Barrie: Barbara (Winspear) | Under the Radar Magazine Under the Radar | Music Blog for the Indie Music Magazine
Wednesday, April 17th, 2024  




Apr 04, 2022 Web Exclusive Bookmark and Share

Barrie Lindsay doesn’t care about Star Wars. She doesn’t care about The Doors either. Perhaps she’s too cool for those obvious pop culture touchpoints, but on “Bully,” she realizes her lack of interest in the delights of others is alienating. She wants to be seen, as she feebly pleads: “Come on look at me/I wanna talk, I wanna touch.” She wants you to like her, and yet, she’s unapologetic about herself (“I’m Napoleon, carving out my own region,” she sings on “Harp 2”). On her second album, Barbara, Lindsay freely explores and obsesses over intimate joys and griefs through the meticulously-controlled bedroom pop she writes, performs, and produces almost solely by herself. She hopes you’ll look at her and love her for who she is.

Lindsay isn’t dramatic about this. Barbara isn’t like an early Taylor Swift record, where Swift yells through a megaphone for attention (no disrespect to Swift). Lindsay is like an impressionist painter, drawing you in and making you squint to get a glimpse of her through her feathery voice that floats like a Monet water lily on a pond of bright synthesizers and genial indie pop guitar riffs. Sometimes Lindsay drops a number of her odds and ends instruments in the mix, adding texture to her eclectic personality and songcraft. Such as on “Dig,” where tremolo-picked dulcimer and mandolin create a heart flutter effect as Lindsay chants, “I can’t get enough of you/Where did you come from?” Or on “Bloodline” where a light flute breathes over a delicate piano instrumental as the album closes.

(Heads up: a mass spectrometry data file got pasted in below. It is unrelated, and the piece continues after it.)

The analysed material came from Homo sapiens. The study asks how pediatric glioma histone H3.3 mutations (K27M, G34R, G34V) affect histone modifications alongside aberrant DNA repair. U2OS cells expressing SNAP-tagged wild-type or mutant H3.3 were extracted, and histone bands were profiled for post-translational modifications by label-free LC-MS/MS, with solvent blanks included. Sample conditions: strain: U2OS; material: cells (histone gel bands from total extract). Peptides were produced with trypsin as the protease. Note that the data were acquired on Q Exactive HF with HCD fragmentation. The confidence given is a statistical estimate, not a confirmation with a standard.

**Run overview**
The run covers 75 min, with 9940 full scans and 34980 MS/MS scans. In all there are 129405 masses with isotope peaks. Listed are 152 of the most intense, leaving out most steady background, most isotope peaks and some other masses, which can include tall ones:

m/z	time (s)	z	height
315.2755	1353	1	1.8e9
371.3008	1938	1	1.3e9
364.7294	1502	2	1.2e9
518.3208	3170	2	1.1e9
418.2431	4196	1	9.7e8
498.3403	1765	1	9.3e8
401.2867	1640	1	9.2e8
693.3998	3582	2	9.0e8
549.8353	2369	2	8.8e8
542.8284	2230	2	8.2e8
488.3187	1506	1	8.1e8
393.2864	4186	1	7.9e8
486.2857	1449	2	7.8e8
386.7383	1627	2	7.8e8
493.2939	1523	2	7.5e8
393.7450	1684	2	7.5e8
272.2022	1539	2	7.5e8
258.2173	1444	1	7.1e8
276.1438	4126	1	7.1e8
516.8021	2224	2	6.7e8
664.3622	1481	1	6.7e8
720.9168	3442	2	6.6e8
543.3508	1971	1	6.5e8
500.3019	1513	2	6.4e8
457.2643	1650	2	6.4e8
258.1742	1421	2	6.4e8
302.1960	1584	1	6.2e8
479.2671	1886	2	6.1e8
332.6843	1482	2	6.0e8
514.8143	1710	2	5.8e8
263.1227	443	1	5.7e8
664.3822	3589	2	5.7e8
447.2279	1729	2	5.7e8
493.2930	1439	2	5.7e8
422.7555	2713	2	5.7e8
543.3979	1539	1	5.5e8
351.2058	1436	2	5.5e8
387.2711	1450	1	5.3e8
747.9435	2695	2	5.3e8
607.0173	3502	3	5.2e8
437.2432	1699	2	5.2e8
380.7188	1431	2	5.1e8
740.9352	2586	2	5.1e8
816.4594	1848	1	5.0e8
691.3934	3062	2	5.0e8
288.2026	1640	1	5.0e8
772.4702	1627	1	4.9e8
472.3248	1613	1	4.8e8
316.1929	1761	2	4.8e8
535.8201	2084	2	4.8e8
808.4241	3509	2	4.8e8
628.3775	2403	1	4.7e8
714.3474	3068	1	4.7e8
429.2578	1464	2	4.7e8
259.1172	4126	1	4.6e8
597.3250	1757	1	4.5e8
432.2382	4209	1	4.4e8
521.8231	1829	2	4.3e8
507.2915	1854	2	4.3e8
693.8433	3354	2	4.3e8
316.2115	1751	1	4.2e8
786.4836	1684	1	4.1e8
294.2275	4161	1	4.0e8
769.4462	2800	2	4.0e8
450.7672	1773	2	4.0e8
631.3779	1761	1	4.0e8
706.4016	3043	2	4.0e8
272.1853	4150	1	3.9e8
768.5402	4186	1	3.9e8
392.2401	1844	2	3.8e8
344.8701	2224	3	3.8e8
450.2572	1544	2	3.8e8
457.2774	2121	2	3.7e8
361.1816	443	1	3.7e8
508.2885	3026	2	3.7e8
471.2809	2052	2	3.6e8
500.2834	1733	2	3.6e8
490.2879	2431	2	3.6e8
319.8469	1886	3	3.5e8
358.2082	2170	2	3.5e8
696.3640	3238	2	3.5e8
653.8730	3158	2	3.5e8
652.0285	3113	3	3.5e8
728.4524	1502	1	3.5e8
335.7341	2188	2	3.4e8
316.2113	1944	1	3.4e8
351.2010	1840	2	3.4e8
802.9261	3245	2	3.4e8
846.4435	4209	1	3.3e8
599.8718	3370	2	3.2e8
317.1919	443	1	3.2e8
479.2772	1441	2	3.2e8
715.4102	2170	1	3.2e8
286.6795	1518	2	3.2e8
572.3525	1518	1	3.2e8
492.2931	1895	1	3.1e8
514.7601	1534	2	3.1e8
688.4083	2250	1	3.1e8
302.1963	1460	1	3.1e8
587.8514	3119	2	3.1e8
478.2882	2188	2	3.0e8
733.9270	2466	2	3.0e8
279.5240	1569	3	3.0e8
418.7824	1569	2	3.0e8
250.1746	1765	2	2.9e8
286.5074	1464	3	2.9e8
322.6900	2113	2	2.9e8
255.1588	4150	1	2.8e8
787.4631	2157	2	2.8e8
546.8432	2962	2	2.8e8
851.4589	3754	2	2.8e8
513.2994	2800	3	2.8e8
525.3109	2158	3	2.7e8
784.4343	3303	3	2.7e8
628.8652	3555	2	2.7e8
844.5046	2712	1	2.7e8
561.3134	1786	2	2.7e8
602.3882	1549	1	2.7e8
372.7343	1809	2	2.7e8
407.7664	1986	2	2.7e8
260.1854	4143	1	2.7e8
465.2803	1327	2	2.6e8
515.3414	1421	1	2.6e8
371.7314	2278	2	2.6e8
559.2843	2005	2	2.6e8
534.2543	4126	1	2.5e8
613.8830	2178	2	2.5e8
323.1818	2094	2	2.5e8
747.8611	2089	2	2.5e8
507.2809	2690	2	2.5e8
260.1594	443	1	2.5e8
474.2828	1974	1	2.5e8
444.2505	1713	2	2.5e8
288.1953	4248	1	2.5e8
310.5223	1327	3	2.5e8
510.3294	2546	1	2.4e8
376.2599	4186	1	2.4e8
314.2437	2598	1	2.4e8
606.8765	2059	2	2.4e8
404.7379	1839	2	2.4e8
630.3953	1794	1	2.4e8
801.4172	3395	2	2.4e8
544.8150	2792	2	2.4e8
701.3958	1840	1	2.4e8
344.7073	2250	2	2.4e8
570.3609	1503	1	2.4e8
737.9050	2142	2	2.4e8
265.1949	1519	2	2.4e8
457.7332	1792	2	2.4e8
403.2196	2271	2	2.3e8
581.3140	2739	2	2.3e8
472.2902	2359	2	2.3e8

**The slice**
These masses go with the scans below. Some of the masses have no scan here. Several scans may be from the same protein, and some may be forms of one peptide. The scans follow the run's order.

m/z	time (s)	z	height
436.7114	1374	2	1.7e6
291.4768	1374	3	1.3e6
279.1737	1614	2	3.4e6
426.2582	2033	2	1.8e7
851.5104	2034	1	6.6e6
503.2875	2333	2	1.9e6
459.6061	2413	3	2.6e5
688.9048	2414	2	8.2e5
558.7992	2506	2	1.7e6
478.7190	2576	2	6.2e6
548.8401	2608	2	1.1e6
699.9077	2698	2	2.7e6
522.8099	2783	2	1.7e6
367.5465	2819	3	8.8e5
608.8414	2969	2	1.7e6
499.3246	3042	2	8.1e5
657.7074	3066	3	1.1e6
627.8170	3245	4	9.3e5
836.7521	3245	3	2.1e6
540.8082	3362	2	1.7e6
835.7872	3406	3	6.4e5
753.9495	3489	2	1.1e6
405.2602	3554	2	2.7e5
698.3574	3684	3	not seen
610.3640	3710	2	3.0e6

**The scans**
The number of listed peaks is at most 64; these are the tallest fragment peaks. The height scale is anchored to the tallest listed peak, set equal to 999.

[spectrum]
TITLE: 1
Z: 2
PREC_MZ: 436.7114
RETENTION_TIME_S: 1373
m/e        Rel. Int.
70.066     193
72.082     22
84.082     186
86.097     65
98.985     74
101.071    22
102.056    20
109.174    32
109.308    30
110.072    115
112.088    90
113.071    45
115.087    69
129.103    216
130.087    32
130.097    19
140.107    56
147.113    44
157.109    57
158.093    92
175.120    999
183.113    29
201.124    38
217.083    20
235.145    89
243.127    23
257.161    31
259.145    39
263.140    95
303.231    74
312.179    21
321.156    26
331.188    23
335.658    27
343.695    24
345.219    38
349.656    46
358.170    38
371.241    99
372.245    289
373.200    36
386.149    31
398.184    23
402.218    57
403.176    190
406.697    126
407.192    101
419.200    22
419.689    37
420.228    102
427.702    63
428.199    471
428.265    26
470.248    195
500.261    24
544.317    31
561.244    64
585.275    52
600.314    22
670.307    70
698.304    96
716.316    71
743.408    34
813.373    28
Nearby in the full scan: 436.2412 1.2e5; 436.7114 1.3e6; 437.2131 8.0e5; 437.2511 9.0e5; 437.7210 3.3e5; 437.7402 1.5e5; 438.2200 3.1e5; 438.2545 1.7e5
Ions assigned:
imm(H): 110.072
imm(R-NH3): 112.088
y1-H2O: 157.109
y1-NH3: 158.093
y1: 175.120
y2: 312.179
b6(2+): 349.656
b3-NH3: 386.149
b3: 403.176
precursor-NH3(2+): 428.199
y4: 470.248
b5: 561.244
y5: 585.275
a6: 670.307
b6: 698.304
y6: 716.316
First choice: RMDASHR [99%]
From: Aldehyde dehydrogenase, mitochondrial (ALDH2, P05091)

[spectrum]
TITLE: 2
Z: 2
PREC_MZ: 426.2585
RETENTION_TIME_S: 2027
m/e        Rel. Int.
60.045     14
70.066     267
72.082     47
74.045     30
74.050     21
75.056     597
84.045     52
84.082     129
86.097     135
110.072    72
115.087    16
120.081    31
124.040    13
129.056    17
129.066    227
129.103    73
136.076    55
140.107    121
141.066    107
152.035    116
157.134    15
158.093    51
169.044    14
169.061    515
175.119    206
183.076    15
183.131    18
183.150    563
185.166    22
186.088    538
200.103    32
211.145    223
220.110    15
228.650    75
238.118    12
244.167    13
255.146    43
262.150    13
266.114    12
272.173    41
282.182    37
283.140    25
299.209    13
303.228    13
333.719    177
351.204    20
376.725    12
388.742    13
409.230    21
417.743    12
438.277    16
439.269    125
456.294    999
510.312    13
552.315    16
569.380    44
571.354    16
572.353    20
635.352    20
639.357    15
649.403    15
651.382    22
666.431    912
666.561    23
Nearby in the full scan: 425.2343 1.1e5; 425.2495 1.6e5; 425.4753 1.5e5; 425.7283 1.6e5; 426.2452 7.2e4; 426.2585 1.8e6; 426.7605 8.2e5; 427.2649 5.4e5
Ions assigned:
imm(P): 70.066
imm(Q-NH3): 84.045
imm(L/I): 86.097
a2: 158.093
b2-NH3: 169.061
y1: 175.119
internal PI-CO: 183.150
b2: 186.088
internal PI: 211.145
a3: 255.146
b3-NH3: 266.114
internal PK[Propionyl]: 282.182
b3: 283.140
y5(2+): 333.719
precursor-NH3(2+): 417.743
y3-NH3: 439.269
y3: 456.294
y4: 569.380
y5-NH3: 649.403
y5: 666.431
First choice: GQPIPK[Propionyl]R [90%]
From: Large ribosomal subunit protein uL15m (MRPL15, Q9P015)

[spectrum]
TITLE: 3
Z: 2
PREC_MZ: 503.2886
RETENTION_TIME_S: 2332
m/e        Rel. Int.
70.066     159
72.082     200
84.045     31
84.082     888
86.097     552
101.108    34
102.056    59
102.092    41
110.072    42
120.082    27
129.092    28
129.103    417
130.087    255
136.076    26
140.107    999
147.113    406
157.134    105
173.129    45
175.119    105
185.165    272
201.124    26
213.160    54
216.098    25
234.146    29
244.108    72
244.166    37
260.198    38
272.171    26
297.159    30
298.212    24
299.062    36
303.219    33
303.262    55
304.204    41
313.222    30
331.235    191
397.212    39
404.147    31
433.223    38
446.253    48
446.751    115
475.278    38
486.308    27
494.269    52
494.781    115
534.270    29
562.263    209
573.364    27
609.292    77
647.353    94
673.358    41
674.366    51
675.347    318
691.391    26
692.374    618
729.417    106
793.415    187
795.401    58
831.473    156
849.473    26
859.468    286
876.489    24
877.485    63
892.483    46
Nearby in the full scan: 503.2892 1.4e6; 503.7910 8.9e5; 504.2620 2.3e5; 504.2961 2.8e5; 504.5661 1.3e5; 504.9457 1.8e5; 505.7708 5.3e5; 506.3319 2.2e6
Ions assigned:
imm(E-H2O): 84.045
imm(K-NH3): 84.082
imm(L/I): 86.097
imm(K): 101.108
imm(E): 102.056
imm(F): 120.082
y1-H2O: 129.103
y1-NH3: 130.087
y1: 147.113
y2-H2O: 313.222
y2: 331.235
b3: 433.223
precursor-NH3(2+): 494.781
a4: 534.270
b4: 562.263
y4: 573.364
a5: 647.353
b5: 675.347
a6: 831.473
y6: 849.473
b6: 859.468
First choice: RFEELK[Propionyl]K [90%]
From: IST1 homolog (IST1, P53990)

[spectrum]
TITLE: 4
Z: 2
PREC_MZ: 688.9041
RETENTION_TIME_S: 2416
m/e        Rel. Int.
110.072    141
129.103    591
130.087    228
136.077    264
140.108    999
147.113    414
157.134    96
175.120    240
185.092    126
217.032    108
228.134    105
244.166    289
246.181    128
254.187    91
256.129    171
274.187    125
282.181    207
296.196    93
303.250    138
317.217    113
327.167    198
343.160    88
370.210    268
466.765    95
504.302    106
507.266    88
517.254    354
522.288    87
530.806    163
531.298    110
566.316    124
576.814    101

For all the album’s space and airy gentleness, Barrie is at her best when her songs have strong pop anchors. Whereas “Concrete” ironically drifts into immateriality (not dissimilar to a mid-level Beach House cut), songs such as opener “Jersey” hang on more developed melodic vigor, both from the Soccer Mommy-esque guitar riff and Lindsay’s beautifully harmonized vocal performance. On early single “Quarry,” it’s the spare drum rhythm and soft ’80s synths bursting in the chorus to deliver the hook. Throughout Barbara, Barrie flits between the boldness of these sharp musical moments and a sort of reservedness that makes her hard to get a full grasp of. But she does have our attention. (

Author rating: 7/10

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Average reader rating: 4/10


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